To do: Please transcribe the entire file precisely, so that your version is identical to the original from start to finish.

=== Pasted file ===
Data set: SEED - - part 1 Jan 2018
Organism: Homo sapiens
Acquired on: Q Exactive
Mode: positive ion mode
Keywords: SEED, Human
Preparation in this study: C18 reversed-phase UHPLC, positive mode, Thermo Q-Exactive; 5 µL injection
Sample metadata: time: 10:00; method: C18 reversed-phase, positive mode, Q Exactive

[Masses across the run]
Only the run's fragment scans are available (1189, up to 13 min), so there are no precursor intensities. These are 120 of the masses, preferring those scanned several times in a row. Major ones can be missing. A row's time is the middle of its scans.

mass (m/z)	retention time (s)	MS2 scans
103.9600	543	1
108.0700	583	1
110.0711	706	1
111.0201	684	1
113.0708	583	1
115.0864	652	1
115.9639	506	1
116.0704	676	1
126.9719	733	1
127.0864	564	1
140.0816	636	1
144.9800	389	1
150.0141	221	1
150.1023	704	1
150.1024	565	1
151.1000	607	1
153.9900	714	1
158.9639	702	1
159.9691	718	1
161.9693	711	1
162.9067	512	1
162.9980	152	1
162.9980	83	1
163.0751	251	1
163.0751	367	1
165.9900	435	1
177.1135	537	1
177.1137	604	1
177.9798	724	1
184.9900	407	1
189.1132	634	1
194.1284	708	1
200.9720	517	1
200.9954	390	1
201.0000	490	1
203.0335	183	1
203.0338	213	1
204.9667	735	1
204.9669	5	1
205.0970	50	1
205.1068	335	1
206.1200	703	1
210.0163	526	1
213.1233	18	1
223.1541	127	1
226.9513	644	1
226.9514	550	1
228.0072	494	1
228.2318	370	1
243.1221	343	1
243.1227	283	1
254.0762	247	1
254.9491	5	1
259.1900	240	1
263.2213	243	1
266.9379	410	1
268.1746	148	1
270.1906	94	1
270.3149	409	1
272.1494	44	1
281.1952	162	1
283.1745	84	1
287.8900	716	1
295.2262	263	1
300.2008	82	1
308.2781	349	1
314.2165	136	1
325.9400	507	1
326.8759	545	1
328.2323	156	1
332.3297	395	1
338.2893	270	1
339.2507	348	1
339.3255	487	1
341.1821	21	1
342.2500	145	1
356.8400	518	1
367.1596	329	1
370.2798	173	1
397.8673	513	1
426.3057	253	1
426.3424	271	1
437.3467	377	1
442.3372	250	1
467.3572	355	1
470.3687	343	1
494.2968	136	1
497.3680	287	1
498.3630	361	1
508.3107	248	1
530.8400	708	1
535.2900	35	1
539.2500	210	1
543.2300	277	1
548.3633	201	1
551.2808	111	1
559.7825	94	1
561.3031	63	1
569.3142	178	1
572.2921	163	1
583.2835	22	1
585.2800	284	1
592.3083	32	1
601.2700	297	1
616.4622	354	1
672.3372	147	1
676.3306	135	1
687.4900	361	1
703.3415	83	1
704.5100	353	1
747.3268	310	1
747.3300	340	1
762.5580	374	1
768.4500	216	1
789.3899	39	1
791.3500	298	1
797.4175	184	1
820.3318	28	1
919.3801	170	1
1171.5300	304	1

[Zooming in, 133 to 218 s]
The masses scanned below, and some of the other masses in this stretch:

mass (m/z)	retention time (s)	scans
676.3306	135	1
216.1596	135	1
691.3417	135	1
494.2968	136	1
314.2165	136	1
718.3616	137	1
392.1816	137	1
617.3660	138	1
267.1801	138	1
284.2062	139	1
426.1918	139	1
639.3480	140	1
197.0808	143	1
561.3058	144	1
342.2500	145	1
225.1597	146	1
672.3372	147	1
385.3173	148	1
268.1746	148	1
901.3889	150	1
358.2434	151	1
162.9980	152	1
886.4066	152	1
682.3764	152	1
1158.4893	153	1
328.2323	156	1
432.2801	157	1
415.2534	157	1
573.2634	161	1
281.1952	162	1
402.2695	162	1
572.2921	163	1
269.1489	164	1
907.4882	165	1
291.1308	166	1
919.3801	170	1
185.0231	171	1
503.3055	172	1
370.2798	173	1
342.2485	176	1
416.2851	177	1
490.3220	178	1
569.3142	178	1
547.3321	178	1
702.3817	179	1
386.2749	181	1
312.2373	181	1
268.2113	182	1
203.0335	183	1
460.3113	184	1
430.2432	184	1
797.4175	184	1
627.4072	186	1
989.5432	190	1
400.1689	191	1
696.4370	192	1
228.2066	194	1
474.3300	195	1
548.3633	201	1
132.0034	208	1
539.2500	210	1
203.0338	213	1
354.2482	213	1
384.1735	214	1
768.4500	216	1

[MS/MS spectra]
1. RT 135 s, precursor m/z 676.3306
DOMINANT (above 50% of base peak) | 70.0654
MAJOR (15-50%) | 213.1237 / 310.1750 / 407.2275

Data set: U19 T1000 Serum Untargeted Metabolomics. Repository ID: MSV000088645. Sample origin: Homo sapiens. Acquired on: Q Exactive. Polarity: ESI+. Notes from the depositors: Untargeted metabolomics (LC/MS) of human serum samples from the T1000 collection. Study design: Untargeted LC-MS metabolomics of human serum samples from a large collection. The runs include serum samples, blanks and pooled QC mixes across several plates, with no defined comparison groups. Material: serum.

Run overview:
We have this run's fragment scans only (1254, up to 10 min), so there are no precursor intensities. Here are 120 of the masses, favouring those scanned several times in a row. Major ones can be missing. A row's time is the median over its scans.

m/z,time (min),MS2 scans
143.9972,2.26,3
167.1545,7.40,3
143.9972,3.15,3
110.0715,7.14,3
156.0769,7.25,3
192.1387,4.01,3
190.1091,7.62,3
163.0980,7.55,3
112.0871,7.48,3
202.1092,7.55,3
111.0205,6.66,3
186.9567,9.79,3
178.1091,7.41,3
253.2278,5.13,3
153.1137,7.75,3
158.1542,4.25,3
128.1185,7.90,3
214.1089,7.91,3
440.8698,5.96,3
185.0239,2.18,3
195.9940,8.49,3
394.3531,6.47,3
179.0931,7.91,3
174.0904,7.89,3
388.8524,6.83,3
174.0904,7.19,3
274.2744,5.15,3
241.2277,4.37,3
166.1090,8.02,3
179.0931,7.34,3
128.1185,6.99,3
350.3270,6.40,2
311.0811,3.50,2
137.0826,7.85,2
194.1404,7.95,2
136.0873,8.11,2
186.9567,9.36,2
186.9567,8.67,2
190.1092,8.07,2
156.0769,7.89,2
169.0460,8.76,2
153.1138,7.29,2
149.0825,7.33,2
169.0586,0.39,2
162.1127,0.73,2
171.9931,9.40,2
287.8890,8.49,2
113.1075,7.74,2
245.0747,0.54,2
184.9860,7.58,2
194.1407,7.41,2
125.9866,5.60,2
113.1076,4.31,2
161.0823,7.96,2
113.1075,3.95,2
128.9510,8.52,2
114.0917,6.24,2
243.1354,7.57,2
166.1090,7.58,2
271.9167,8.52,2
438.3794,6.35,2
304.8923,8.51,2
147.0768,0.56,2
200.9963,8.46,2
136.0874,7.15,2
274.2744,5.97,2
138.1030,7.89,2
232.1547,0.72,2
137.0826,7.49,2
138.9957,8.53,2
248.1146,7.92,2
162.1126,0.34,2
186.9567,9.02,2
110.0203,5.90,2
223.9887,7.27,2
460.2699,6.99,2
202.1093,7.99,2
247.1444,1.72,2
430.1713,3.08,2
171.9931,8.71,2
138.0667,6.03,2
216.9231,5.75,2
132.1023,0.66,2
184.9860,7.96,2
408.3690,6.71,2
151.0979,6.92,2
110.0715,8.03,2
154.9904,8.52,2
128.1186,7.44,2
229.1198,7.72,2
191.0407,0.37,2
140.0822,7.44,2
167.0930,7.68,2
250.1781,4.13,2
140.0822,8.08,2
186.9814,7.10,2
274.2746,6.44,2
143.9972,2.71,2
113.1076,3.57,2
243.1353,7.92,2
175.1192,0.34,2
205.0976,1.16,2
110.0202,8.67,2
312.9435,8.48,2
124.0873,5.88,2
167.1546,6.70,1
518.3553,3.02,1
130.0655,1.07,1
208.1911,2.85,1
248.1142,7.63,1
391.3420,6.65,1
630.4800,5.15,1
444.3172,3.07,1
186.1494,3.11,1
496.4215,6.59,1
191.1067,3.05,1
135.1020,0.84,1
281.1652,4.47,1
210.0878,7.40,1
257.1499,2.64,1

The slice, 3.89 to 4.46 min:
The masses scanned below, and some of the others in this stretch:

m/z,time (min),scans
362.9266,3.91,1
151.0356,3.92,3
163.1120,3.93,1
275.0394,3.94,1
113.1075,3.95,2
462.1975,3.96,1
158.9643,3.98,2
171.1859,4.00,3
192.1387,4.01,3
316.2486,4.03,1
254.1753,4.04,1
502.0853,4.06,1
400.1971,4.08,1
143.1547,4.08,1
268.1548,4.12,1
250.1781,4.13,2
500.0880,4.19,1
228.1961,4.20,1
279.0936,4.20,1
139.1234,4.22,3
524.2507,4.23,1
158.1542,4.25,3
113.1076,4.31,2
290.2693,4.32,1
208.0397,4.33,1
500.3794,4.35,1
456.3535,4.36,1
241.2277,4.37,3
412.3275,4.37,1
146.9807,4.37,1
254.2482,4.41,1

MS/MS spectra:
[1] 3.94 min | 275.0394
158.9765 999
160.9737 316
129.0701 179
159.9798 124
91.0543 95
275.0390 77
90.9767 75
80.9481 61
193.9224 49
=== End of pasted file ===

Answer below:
Data set: SEED - - part 1 Jan 2018
Organism: Homo sapiens
Acquired on: Q Exactive
Mode: positive ion mode
Keywords: SEED, Human
Preparation in this study: C18 reversed-phase UHPLC, positive mode, Thermo Q-Exactive; 5 µL injection
Sample metadata: time: 10:00; method: C18 reversed-phase, positive mode, Q Exactive

[Masses across the run]
Only the run's fragment scans are available (1189, up to 13 min), so there are no precursor intensities. These are 120 of the masses, preferring those scanned several times in a row. Major ones can be missing. A row's time is the middle of its scans.

mass (m/z)	retention time (s)	MS2 scans
103.9600	543	1
108.0700	583	1
110.0711	706	1
111.0201	684	1
113.0708	583	1
115.0864	652	1
115.9639	506	1
116.0704	676	1
126.9719	733	1
127.0864	564	1
140.0816	636	1
144.9800	389	1
150.0141	221	1
150.1023	704	1
150.1024	565	1
151.1000	607	1
153.9900	714	1
158.9639	702	1
159.9691	718	1
161.9693	711	1
162.9067	512	1
162.9980	152	1
162.9980	83	1
163.0751	251	1
163.0751	367	1
165.9900	435	1
177.1135	537	1
177.1137	604	1
177.9798	724	1
184.9900	407	1
189.1132	634	1
194.1284	708	1
200.9720	517	1
200.9954	390	1
201.0000	490	1
203.0335	183	1
203.0338	213	1
204.9667	735	1
204.9669	5	1
205.0970	50	1
205.1068	335	1
206.1200	703	1
210.0163	526	1
213.1233	18	1
223.1541	127	1
226.9513	644	1
226.9514	550	1
228.0072	494	1
228.2318	370	1
243.1221	343	1
243.1227	283	1
254.0762	247	1
254.9491	5	1
259.1900	240	1
263.2213	243	1
266.9379	410	1
268.1746	148	1
270.1906	94	1
270.3149	409	1
272.1494	44	1
281.1952	162	1
283.1745	84	1
287.8900	716	1
295.2262	263	1
300.2008	82	1
308.2781	349	1
314.2165	136	1
325.9400	507	1
326.8759	545	1
328.2323	156	1
332.3297	395	1
338.2893	270	1
339.2507	348	1
339.3255	487	1
341.1821	21	1
342.2500	145	1
356.8400	518	1
367.1596	329	1
370.2798	173	1
397.8673	513	1
426.3057	253	1
426.3424	271	1
437.3467	377	1
442.3372	250	1
467.3572	355	1
470.3687	343	1
494.2968	136	1
497.3680	287	1
498.3630	361	1
508.3107	248	1
530.8400	708	1
535.2900	35	1
539.2500	210	1
543.2300	277	1
548.3633	201	1
551.2808	111	1
559.7825	94	1
561.3031	63	1
569.3142	178	1
572.2921	163	1
583.2835	22	1
585.2800	284	1
592.3083	32	1
601.2700	297	1
616.4622	354	1
672.3372	147	1
676.3306	135	1
687.4900	361	1
703.3415	83	1
704.5100	353	1
747.3268	310	1
747.3300	340	1
762.5580	374	1
768.4500	216	1
789.3899	39	1
791.3500	298	1
797.4175	184	1
820.3318	28	1
919.3801	170	1
1171.5300	304	1

[Zooming in, 133 to 218 s]
The masses scanned below, and some of the other masses in this stretch:

mass (m/z)	retention time (s)	scans
676.3306	135	1
216.1596	135	1
691.3417	135	1
494.2968	136	1
314.2165	136	1
718.3616	137	1
392.1816	137	1
617.3660	138	1
267.1801	138	1
284.2062	139	1
426.1918	139	1
639.3480	140	1
197.0808	143	1
561.3058	144	1
342.2500	145	1
225.1597	146	1
672.3372	147	1
385.3173	148	1
268.1746	148	1
901.3889	150	1
358.2434	151	1
162.9980	152	1
886.4066	152	1
682.3764	152	1
1158.4893	153	1
328.2323	156	1
432.2801	157	1
415.2534	157	1
573.2634	161	1
281.1952	162	1
402.2695	162	1
572.2921	163	1
269.1489	164	1
907.4882	165	1
291.1308	166	1
919.3801	170	1
185.0231	171	1
503.3055	172	1
370.2798	173	1
342.2485	176	1
416.2851	177	1
490.3220	178	1
569.3142	178	1
547.3321	178	1
702.3817	179	1
386.2749	181	1
312.2373	181	1
268.2113	182	1
203.0335	183	1
460.3113	184	1
430.2432	184	1
797.4175	184	1
627.4072	186	1
989.5432	190	1
400.1689	191	1
696.4370	192	1
228.2066	194	1
474.3300	195	1
548.3633	201	1
132.0034	208	1
539.2500	210	1
203.0338	213	1
354.2482	213	1
384.1735	214	1
768.4500	216	1

[MS/MS spectra]
1. RT 135 s, precursor m/z 676.3306
DOMINANT (above 50% of base peak) | 70.0654
MAJOR (15-50%) | 213.1237 / 310.1750 / 407.2275

Data set: U19 T1000 Serum Untargeted Metabolomics. Repository ID: MSV000088645. Sample origin: Homo sapiens. Acquired on: Q Exactive. Polarity: ESI+. Notes from the depositors: Untargeted metabolomics (LC/MS) of human serum samples from the T1000 collection. Study design: Untargeted LC-MS metabolomics of human serum samples from a large collection. The runs include serum samples, blanks and pooled QC mixes across several plates, with no defined comparison groups. Material: serum.

Run overview:
We have this run's fragment scans only (1254, up to 10 min), so there are no precursor intensities. Here are 120 of the masses, favouring those scanned several times in a row. Major ones can be missing. A row's time is the median over its scans.

m/z,time (min),MS2 scans
143.9972,2.26,3
167.1545,7.40,3
143.9972,3.15,3
110.0715,7.14,3
156.0769,7.25,3
192.1387,4.01,3
190.1091,7.62,3
163.0980,7.55,3
112.0871,7.48,3
202.1092,7.55,3
111.0205,6.66,3
186.9567,9.79,3
178.1091,7.41,3
253.2278,5.13,3
153.1137,7.75,3
158.1542,4.25,3
128.1185,7.90,3
214.1089,7.91,3
440.8698,5.96,3
185.0239,2.18,3
195.9940,8.49,3
394.3531,6.47,3
179.0931,7.91,3
174.0904,7.89,3
388.8524,6.83,3
174.0904,7.19,3
274.2744,5.15,3
241.2277,4.37,3
166.1090,8.02,3
179.0931,7.34,3
128.1185,6.99,3
350.3270,6.40,2
311.0811,3.50,2
137.0826,7.85,2
194.1404,7.95,2
136.0873,8.11,2
186.9567,9.36,2
186.9567,8.67,2
190.1092,8.07,2
156.0769,7.89,2
169.0460,8.76,2
153.1138,7.29,2
149.0825,7.33,2
169.0586,0.39,2
162.1127,0.73,2
171.9931,9.40,2
287.8890,8.49,2
113.1075,7.74,2
245.0747,0.54,2
184.9860,7.58,2
194.1407,7.41,2
125.9866,5.60,2
113.1076,4.31,2
161.0823,7.96,2
113.1075,3.95,2
128.9510,8.52,2
114.0917,6.24,2
243.1354,7.57,2
166.1090,7.58,2
271.9167,8.52,2
438.3794,6.35,2
304.8923,8.51,2
147.0768,0.56,2
200.9963,8.46,2
136.0874,7.15,2
274.2744,5.97,2
138.1030,7.89,2
232.1547,0.72,2
137.0826,7.49,2
138.9957,8.53,2
248.1146,7.92,2
162.1126,0.34,2
186.9567,9.02,2
110.0203,5.90,2
223.9887,7.27,2
460.2699,6.99,2
202.1093,7.99,2
247.1444,1.72,2
430.1713,3.08,2
171.9931,8.71,2
138.0667,6.03,2
216.9231,5.75,2
132.1023,0.66,2
184.9860,7.96,2
408.3690,6.71,2
151.0979,6.92,2
110.0715,8.03,2
154.9904,8.52,2
128.1186,7.44,2
229.1198,7.72,2
191.0407,0.37,2
140.0822,7.44,2
167.0930,7.68,2
250.1781,4.13,2
140.0822,8.08,2
186.9814,7.10,2
274.2746,6.44,2
143.9972,2.71,2
113.1076,3.57,2
243.1353,7.92,2
175.1192,0.34,2
205.0976,1.16,2
110.0202,8.67,2
312.9435,8.48,2
124.0873,5.88,2
167.1546,6.70,1
518.3553,3.02,1
130.0655,1.07,1
208.1911,2.85,1
248.1142,7.63,1
391.3420,6.65,1
630.4800,5.15,1
444.3172,3.07,1
186.1494,3.11,1
496.4215,6.59,1
191.1067,3.05,1
135.1020,0.84,1
281.1652,4.47,1
210.0878,7.40,1
257.1499,2.64,1

The slice, 3.89 to 4.46 min:
The masses scanned below, and some of the others in this stretch:

m/z,time (min),scans
362.9266,3.91,1
151.0356,3.92,3
163.1120,3.93,1
275.0394,3.94,1
113.1075,3.95,2
462.1975,3.96,1
158.9643,3.98,2
171.1859,4.00,3
192.1387,4.01,3
316.2486,4.03,1
254.1753,4.04,1
502.0853,4.06,1
400.1971,4.08,1
143.1547,4.08,1
268.1548,4.12,1
250.1781,4.13,2
500.0880,4.19,1
228.1961,4.20,1
279.0936,4.20,1
139.1234,4.22,3
524.2507,4.23,1
158.1542,4.25,3
113.1076,4.31,2
290.2693,4.32,1
208.0397,4.33,1
500.3794,4.35,1
456.3535,4.36,1
241.2277,4.37,3
412.3275,4.37,1
146.9807,4.37,1
254.2482,4.41,1

MS/MS spectra:
[1] 3.94 min | 275.0394
158.9765 999
160.9737 316
129.0701 179
159.9798 124
91.0543 95
275.0390 77
90.9767 75
80.9481 61
193.9224 49